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The impact of COVID-19 on leprosy

23 September 2020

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As an agency working with the oldest known infectious disease, leprosy, Lepra reacted quickly to the emerging COVID-19 pandemic. 

In March 2020 we set in train the purchase of a RealTime PCR machine for testing the most vulnerable for COVID-19 in India.  We followed this with food distribution and ensured that counselling and drug supply for those people affected by leprosy continued.  Indeed, all 550 of our field staff have been working throughout the pandemic, with a continued focus on detection, treatment and follow-up of people affected by leprosy, particularly among the most neglected groups.  A recent study showed that more than half of our beneficiaries have reported struggles in accessing their routine health care.

One such beneficiary was Shiva Kumari, a housewife with three children, from Andhra Pradesh State. Feeling no pain after burning her finger whilst cooking, Shiva went to hospital. There she was diagnosed with leprosy and began a 12 month course of multidrug therapy (MDT).

Despite treatment, the physical effects of leprosy can still linger, and Shiva’s index and little fingers had become misshapen and clawed. Shiva was recommended reconstructive surgery to correct the position of her fingers at our LEPRA Society Referral Centre, with surgery performed a few weeks later.

Shiva has her plaster case examined by a health professional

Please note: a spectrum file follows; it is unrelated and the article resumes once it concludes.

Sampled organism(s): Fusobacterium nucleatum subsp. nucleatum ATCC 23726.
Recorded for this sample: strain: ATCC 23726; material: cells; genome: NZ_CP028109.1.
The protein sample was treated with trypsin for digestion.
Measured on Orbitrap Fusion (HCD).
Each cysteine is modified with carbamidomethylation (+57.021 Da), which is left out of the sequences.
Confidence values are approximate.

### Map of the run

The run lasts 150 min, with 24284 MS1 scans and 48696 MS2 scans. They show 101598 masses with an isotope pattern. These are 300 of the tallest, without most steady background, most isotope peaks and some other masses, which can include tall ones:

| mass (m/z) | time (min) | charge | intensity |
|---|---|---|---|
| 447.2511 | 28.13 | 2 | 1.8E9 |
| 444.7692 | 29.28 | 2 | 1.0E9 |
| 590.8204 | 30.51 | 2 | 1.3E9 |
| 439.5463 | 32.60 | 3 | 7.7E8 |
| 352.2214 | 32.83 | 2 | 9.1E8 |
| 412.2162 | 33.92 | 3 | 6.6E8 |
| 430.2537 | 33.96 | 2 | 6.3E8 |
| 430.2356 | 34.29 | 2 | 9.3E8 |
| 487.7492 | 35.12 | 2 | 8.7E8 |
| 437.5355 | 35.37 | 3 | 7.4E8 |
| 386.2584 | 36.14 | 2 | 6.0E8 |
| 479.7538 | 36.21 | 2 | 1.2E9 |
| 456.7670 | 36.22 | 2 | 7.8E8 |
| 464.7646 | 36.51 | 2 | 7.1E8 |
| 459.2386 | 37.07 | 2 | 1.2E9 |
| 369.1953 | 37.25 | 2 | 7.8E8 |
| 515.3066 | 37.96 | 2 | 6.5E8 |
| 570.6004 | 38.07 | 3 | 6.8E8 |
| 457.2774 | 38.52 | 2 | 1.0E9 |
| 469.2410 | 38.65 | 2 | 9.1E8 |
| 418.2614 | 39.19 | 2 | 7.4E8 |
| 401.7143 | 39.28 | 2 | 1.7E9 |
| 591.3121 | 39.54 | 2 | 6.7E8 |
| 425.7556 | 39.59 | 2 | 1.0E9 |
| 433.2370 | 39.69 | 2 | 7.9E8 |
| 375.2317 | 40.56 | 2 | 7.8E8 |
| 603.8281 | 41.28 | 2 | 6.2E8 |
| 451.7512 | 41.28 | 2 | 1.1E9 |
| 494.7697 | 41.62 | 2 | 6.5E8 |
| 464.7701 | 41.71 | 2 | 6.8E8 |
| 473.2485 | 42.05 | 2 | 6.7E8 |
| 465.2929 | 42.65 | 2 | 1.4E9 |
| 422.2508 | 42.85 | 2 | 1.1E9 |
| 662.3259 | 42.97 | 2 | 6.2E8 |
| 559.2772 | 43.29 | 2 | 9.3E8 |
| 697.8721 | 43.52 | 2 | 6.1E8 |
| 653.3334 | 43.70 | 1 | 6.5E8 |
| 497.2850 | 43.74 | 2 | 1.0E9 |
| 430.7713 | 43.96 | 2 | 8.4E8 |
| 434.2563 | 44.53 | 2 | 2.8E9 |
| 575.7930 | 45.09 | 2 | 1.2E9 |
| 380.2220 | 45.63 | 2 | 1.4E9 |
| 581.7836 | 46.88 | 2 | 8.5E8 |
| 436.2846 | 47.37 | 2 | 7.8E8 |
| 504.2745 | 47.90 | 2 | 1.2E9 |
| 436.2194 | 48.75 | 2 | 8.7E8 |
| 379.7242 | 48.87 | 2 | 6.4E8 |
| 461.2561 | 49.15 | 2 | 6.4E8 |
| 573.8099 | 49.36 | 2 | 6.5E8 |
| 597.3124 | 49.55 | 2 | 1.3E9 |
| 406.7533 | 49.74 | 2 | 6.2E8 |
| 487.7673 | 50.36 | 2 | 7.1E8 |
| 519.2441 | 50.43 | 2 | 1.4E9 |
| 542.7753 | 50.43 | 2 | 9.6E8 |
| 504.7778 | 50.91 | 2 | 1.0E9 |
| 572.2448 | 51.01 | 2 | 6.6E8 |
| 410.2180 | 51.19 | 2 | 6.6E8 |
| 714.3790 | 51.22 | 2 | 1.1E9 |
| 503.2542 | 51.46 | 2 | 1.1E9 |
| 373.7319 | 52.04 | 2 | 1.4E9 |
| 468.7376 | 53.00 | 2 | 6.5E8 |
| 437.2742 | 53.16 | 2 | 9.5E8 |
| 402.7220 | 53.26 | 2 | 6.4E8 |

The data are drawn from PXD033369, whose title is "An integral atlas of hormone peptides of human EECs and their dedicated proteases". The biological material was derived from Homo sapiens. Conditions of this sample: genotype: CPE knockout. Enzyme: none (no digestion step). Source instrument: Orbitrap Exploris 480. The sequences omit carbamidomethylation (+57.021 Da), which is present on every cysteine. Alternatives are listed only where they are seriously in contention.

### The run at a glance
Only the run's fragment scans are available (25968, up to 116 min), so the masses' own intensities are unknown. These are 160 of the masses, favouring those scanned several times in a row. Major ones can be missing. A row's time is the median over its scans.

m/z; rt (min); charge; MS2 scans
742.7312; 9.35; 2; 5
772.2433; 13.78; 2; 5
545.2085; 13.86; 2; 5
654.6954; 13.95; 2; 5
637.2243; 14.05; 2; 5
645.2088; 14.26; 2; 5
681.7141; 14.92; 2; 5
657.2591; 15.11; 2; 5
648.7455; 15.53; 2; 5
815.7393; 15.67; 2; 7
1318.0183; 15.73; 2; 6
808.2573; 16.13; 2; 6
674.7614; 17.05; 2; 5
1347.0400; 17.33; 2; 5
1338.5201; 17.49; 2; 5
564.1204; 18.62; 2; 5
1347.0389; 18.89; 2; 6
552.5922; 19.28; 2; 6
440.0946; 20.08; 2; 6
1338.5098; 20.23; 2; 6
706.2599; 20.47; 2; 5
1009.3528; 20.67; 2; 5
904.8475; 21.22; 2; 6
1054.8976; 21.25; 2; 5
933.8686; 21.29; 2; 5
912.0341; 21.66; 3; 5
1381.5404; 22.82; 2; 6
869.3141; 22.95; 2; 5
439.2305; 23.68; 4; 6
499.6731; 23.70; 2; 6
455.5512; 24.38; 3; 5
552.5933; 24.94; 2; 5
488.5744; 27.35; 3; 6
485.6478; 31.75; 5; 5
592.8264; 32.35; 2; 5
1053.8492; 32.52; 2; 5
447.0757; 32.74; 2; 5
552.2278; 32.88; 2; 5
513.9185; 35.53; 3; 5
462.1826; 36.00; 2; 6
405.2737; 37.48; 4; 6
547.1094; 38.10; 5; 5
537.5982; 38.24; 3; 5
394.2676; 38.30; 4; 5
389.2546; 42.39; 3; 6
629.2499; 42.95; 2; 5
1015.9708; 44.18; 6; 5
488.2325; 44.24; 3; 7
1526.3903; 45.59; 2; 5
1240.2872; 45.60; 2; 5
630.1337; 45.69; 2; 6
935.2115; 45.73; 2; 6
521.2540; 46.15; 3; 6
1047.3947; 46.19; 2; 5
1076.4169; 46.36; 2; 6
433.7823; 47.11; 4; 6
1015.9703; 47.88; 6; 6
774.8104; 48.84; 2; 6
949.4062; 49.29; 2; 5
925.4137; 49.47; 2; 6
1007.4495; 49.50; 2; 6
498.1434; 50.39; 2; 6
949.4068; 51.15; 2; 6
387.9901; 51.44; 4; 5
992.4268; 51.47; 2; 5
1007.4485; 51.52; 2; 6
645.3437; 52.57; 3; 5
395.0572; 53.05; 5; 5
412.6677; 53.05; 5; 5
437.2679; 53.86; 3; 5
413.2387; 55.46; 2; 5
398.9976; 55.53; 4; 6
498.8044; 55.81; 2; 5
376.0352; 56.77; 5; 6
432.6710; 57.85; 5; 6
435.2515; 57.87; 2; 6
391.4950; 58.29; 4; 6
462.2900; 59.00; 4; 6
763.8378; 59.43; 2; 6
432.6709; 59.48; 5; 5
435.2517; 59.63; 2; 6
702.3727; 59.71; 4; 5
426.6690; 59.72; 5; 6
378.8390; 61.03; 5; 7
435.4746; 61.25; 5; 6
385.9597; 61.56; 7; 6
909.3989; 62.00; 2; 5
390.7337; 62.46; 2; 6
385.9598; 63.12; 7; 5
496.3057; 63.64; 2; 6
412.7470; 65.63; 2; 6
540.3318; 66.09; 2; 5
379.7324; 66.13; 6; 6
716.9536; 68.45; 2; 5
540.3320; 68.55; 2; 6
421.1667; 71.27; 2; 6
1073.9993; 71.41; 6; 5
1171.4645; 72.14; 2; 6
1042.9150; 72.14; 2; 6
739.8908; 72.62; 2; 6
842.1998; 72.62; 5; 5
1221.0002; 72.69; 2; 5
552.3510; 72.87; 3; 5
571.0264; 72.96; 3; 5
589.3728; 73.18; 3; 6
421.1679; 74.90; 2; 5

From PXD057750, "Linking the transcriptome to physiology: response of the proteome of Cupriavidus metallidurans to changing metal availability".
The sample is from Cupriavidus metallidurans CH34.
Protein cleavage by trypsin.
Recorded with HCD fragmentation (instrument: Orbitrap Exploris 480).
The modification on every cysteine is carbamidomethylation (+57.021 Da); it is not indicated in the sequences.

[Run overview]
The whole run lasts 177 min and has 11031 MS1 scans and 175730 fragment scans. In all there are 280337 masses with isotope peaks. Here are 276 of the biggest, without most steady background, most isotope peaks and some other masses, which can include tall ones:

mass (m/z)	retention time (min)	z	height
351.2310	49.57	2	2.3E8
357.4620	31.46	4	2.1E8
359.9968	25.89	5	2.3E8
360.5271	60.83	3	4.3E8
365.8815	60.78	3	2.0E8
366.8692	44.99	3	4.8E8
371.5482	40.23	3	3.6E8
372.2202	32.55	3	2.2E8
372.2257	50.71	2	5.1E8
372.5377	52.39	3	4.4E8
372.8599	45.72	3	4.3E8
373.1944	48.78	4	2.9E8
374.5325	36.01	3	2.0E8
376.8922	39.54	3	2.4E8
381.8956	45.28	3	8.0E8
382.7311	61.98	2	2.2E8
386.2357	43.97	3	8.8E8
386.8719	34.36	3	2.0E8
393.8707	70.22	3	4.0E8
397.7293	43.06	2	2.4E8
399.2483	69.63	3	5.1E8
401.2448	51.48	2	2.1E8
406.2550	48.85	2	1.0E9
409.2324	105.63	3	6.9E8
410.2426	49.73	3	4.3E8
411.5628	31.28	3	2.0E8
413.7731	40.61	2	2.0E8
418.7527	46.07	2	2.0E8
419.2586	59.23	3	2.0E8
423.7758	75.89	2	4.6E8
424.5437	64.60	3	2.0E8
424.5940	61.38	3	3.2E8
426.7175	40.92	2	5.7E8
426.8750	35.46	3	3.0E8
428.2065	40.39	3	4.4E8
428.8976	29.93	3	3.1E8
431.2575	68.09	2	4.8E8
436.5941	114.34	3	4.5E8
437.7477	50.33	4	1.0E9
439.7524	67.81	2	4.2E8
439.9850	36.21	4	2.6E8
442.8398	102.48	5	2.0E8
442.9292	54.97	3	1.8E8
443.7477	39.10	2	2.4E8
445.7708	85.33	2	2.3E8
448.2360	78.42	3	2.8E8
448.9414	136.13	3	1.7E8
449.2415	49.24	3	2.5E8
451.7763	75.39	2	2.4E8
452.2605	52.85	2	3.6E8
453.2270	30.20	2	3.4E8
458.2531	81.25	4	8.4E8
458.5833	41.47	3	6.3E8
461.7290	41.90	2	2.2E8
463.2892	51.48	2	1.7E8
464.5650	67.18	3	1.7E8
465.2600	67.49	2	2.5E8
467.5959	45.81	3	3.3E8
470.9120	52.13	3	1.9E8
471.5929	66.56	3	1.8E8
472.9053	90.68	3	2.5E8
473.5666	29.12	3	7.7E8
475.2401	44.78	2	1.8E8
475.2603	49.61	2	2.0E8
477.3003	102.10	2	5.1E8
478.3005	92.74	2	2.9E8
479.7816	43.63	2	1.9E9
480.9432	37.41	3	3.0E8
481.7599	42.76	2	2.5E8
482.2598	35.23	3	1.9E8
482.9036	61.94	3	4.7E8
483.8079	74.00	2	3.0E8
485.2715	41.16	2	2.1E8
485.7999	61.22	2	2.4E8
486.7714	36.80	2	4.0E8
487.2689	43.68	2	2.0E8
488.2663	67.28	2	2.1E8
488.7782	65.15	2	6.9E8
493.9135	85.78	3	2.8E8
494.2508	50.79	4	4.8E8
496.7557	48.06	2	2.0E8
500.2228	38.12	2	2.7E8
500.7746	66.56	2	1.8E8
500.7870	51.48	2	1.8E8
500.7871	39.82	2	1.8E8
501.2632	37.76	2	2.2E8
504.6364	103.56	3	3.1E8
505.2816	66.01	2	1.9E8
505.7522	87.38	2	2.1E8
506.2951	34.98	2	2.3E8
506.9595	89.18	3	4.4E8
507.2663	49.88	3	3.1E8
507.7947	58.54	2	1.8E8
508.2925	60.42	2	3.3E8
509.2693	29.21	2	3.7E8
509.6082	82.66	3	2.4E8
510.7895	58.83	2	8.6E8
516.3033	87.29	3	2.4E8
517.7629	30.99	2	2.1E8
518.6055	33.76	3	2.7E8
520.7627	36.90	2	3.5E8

Days after her return home, the COVID-19 pandemic was declared and local lockdown restrictions were put in place.  Without transport, Shiva faced not being able to receive the post-operative care she needed, including having her stitches removed. The consequences of this could have been surgical wound infection, increased healing time and severe scarring.

'I worried a lot about my health condition after the surgery, and almost lost hope about receiving post-operative treatment.  I couldn’t get support from local doctors due to the fear of COVID-19, and only emergency cases were being considered by hospital outpatient services. I went to three hospitals for a check-up and none would treat me.' - Shiva

The Lepra team stepped in and not only arranged transport to the hospital for Shiva where she had her stitches removed, they advised her on a range of rehabilitation exercises in order to keep her fingers moving.

It is clear that the COVID-19 pandemic and subsequent lock down conditions have led to unforgiving experiences in accessing health care facilities for people affected by leprosy. However, thanks to you, we can be there to support more people like Shiva through this challenging situation. 

Your help has never been more crucial and by working together, our combined efforts can go even further. Thank you for your valuable support, together we will beat leprosy.

Did you know?

Between 2019-2020 Lepra reached 260,893 people through diagnosis, treatment and care, and 328 people affected by leprosy received reconstructive surgery and post-operative care. 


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